Note about lunch: We will provide boxed lunches so that we can eat in community. There is a refrigerator and microwave if you wish to bring anything specific for yourself. Please contact Kelly Moore firstname.lastname@example.org with any food related questions.
Fees for this workshop are based on a sliding scale honor system. We ask people to be mindful and compassionate when selecting a price. CCFW does not generate revenue from our events; revenue, minus minimal administration costs, goes directly to the instructors. Participants are eligible to receive up to 7 hours of Continued Education Units (CEU's)
$175 Supporting: Help make compassion courses accessible to others in our community with limited financial means. This fee covers the cost of the course and allows CCFW to offer subsidized fees.
$150 Sustaining: This fee covers the actual cost of the course. Please select this price if you are able to pay the full cost of the course.
$110 Community: This is a reduced fee to help make the course accessible to people who have limited financial resources, and work with children and families. This fee does not cover the full cost of the course and is subsidized by people paying at the Supporting Level.
Financial Assistance: If the sliding scale fees still represent a barrier for you, a limited number of scholarships are available per course. \
To apply for a scholarship, please review criteria and complete the application form at: https://catalyst.uw.edu/webq/survey/mindful/237140 Note: Scholarship applicants will be notified no later than 3 weeks prior to the workshop. Applicants must wait to register for the course until a decision has been made in order to qualify.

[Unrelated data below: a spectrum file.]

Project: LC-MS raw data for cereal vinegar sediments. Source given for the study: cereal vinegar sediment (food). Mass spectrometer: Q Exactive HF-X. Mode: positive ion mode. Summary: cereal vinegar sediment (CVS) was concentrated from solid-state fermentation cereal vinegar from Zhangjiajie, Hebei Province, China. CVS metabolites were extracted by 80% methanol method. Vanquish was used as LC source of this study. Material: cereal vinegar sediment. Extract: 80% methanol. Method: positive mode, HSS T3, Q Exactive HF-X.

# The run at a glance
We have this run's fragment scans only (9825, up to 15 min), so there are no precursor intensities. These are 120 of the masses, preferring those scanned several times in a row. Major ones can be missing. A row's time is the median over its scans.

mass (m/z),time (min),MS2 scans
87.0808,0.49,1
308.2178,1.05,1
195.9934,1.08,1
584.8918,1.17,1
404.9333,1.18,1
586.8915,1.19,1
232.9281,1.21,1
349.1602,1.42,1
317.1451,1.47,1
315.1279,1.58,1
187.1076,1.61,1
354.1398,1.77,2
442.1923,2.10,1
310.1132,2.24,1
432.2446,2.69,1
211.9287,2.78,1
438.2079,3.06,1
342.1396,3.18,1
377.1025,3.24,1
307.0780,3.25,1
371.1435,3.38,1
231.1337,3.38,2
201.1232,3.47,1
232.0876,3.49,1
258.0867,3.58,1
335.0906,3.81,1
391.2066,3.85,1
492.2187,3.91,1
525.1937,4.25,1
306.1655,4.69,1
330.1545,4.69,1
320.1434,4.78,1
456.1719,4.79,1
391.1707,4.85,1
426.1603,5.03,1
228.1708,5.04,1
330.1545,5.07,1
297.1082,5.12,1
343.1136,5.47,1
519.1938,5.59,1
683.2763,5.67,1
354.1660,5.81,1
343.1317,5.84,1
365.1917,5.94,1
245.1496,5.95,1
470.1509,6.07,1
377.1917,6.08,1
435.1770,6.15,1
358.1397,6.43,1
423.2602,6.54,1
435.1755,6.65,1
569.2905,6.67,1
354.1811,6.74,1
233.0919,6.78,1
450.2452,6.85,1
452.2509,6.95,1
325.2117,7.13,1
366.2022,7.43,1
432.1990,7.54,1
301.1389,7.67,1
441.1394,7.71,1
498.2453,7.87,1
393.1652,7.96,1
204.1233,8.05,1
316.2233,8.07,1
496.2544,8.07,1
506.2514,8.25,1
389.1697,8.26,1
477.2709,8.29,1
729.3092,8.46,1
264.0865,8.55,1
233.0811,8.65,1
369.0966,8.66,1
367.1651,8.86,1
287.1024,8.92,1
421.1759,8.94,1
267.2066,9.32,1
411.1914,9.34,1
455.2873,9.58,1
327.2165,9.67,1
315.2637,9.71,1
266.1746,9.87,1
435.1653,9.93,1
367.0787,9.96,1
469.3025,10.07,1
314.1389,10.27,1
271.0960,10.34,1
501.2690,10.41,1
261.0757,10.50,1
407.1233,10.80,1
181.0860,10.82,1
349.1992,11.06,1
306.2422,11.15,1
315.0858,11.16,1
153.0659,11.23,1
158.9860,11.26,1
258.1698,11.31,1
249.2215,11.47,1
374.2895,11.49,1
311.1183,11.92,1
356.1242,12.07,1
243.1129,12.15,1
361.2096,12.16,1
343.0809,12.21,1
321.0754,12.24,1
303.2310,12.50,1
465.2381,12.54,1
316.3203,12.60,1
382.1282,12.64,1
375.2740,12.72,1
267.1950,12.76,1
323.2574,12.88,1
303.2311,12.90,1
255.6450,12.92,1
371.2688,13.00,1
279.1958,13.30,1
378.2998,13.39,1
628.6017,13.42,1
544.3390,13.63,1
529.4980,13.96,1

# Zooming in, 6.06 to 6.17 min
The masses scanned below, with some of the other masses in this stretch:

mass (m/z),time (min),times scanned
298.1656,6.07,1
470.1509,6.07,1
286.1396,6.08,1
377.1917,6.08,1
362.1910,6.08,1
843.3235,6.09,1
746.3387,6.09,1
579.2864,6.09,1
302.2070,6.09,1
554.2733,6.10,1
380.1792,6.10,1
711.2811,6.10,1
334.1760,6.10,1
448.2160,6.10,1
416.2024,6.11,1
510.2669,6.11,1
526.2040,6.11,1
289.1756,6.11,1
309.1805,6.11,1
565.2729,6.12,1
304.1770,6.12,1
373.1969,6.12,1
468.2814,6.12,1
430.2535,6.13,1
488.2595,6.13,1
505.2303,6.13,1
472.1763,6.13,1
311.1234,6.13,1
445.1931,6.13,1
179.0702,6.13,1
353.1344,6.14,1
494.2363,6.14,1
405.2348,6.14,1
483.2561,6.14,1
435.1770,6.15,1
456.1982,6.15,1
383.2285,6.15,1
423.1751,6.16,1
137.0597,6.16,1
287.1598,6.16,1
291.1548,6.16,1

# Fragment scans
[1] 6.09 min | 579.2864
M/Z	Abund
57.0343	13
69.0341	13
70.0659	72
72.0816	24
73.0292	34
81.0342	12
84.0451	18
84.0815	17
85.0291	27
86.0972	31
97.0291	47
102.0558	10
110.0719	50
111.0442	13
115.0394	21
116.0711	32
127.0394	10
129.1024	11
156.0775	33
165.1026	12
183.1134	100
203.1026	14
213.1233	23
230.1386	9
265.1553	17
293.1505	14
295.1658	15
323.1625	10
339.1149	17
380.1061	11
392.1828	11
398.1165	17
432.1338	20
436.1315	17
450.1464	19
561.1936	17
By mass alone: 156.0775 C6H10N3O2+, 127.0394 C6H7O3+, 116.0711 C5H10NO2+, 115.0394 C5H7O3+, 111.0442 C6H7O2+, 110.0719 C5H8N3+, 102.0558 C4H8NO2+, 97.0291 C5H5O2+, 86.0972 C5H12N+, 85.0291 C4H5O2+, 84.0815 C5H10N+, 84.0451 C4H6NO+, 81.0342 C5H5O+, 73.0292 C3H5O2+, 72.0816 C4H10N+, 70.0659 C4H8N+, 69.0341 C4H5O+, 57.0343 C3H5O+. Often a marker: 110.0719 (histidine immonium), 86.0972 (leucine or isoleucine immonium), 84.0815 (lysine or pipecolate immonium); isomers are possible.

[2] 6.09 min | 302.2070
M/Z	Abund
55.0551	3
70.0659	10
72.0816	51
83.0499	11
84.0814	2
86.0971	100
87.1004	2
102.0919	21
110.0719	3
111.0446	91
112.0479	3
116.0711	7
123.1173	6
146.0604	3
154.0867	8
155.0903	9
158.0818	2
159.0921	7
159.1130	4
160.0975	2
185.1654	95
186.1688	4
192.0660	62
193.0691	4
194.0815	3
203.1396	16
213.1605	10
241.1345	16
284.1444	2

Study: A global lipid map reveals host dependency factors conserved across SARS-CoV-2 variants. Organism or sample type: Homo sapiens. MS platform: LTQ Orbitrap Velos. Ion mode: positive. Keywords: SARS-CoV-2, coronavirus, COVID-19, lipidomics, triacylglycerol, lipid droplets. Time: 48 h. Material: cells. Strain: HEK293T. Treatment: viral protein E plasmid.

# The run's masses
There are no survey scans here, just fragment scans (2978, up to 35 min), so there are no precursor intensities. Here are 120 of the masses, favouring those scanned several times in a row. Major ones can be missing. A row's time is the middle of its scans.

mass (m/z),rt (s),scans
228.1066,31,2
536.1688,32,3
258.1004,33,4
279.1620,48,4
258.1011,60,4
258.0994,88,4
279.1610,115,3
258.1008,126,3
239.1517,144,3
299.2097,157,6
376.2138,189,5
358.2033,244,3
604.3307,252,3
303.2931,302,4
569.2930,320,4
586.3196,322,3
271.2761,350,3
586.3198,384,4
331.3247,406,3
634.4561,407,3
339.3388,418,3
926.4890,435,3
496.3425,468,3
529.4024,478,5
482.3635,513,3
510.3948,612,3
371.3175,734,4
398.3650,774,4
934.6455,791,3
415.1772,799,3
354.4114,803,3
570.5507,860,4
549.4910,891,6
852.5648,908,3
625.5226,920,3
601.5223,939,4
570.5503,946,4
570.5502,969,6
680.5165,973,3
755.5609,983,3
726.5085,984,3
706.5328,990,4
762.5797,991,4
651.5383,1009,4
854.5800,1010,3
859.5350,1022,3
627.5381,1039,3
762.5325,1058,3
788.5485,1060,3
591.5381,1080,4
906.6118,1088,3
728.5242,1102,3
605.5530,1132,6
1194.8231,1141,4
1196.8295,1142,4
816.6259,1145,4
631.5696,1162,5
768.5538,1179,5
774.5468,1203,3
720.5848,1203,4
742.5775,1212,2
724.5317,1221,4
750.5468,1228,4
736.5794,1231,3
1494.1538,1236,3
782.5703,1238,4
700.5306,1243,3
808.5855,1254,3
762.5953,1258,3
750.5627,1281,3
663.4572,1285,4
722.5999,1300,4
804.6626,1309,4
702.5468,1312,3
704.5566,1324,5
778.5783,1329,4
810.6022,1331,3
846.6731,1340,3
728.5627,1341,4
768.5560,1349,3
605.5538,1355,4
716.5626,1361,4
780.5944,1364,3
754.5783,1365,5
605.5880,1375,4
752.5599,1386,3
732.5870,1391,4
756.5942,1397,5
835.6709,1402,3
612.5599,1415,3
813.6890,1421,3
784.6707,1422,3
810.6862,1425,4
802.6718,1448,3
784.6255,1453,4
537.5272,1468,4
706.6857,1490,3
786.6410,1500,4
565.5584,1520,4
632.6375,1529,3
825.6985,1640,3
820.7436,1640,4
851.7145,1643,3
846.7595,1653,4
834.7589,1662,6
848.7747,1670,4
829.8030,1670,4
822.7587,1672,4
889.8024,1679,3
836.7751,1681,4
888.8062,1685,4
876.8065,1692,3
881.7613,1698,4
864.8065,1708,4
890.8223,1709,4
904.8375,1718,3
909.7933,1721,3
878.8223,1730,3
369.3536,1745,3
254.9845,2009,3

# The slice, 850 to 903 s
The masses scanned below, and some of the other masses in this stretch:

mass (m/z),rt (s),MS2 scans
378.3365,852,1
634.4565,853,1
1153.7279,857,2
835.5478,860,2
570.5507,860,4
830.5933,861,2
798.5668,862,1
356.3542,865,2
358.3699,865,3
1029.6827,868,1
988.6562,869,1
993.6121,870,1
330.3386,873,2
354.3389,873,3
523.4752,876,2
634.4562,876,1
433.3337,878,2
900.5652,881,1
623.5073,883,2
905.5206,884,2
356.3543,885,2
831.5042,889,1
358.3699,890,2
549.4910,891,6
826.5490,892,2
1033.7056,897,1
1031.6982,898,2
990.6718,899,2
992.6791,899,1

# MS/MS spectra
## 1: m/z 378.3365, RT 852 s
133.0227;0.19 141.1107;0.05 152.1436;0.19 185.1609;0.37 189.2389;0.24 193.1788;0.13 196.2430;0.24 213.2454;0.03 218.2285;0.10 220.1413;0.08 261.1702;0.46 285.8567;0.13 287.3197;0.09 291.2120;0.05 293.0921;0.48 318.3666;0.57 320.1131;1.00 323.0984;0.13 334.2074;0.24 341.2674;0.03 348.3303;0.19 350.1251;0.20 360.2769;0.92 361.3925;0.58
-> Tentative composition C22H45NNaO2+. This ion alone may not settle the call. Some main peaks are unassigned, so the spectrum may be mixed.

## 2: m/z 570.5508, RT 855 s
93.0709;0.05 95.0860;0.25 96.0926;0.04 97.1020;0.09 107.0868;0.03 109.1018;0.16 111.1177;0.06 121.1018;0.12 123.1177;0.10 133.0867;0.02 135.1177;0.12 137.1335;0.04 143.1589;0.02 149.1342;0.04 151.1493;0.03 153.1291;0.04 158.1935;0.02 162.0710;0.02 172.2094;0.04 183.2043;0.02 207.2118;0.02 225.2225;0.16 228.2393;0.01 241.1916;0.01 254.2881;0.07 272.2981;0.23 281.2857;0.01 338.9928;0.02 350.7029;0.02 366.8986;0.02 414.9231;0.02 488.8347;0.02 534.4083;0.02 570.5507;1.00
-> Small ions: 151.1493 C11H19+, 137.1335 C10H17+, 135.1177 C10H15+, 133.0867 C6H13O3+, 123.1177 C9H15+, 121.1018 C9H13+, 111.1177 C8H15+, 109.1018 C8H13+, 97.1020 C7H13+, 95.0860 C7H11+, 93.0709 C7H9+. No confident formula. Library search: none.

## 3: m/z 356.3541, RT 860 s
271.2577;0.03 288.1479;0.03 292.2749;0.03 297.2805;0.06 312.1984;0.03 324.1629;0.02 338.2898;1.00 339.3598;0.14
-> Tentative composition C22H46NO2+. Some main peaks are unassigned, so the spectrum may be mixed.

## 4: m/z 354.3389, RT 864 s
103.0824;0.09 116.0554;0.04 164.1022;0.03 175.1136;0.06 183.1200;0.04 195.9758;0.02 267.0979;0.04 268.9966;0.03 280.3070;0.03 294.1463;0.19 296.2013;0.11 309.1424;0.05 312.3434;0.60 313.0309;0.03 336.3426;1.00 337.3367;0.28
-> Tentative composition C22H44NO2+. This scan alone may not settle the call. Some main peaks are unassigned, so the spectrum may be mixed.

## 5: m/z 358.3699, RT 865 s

About Courage of Care
We believe that we have the capacity to wisely, fiercely and creatively respond to the enormous social, economic and environmental challenges before us from a radical stance of love and compassion that helps us work for and on behalf of all. We also believe that realizing this vision requires a strategy—grounded in love and compassion—that integrates tools for both personal and social transformation. Visit http://courageofcare.org/ for more details.
About the Presenters
Veta Goler, PhD has been a faculty member at Spelman College for 30 years. A longtime meditator, she is committed to helping others discover the ways contemplative practices can enrich their lives. Veta is a Courage of Care faculty member and facilitator and a Center for Courage & Renewal facilitator.
Kelly Moore, PhD is a clinical social worker who has spent much of her career working with adolescents and families in mental health and school settings. A long-time practitioner, she has taught mindfulness and compassion classes to all ages and is currently running compassionate parenting groups in the Seattle area. Kelly is a Courage of Care faculty member and facilitator.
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Associate Director of Programs
Center for Child & Family Well-Being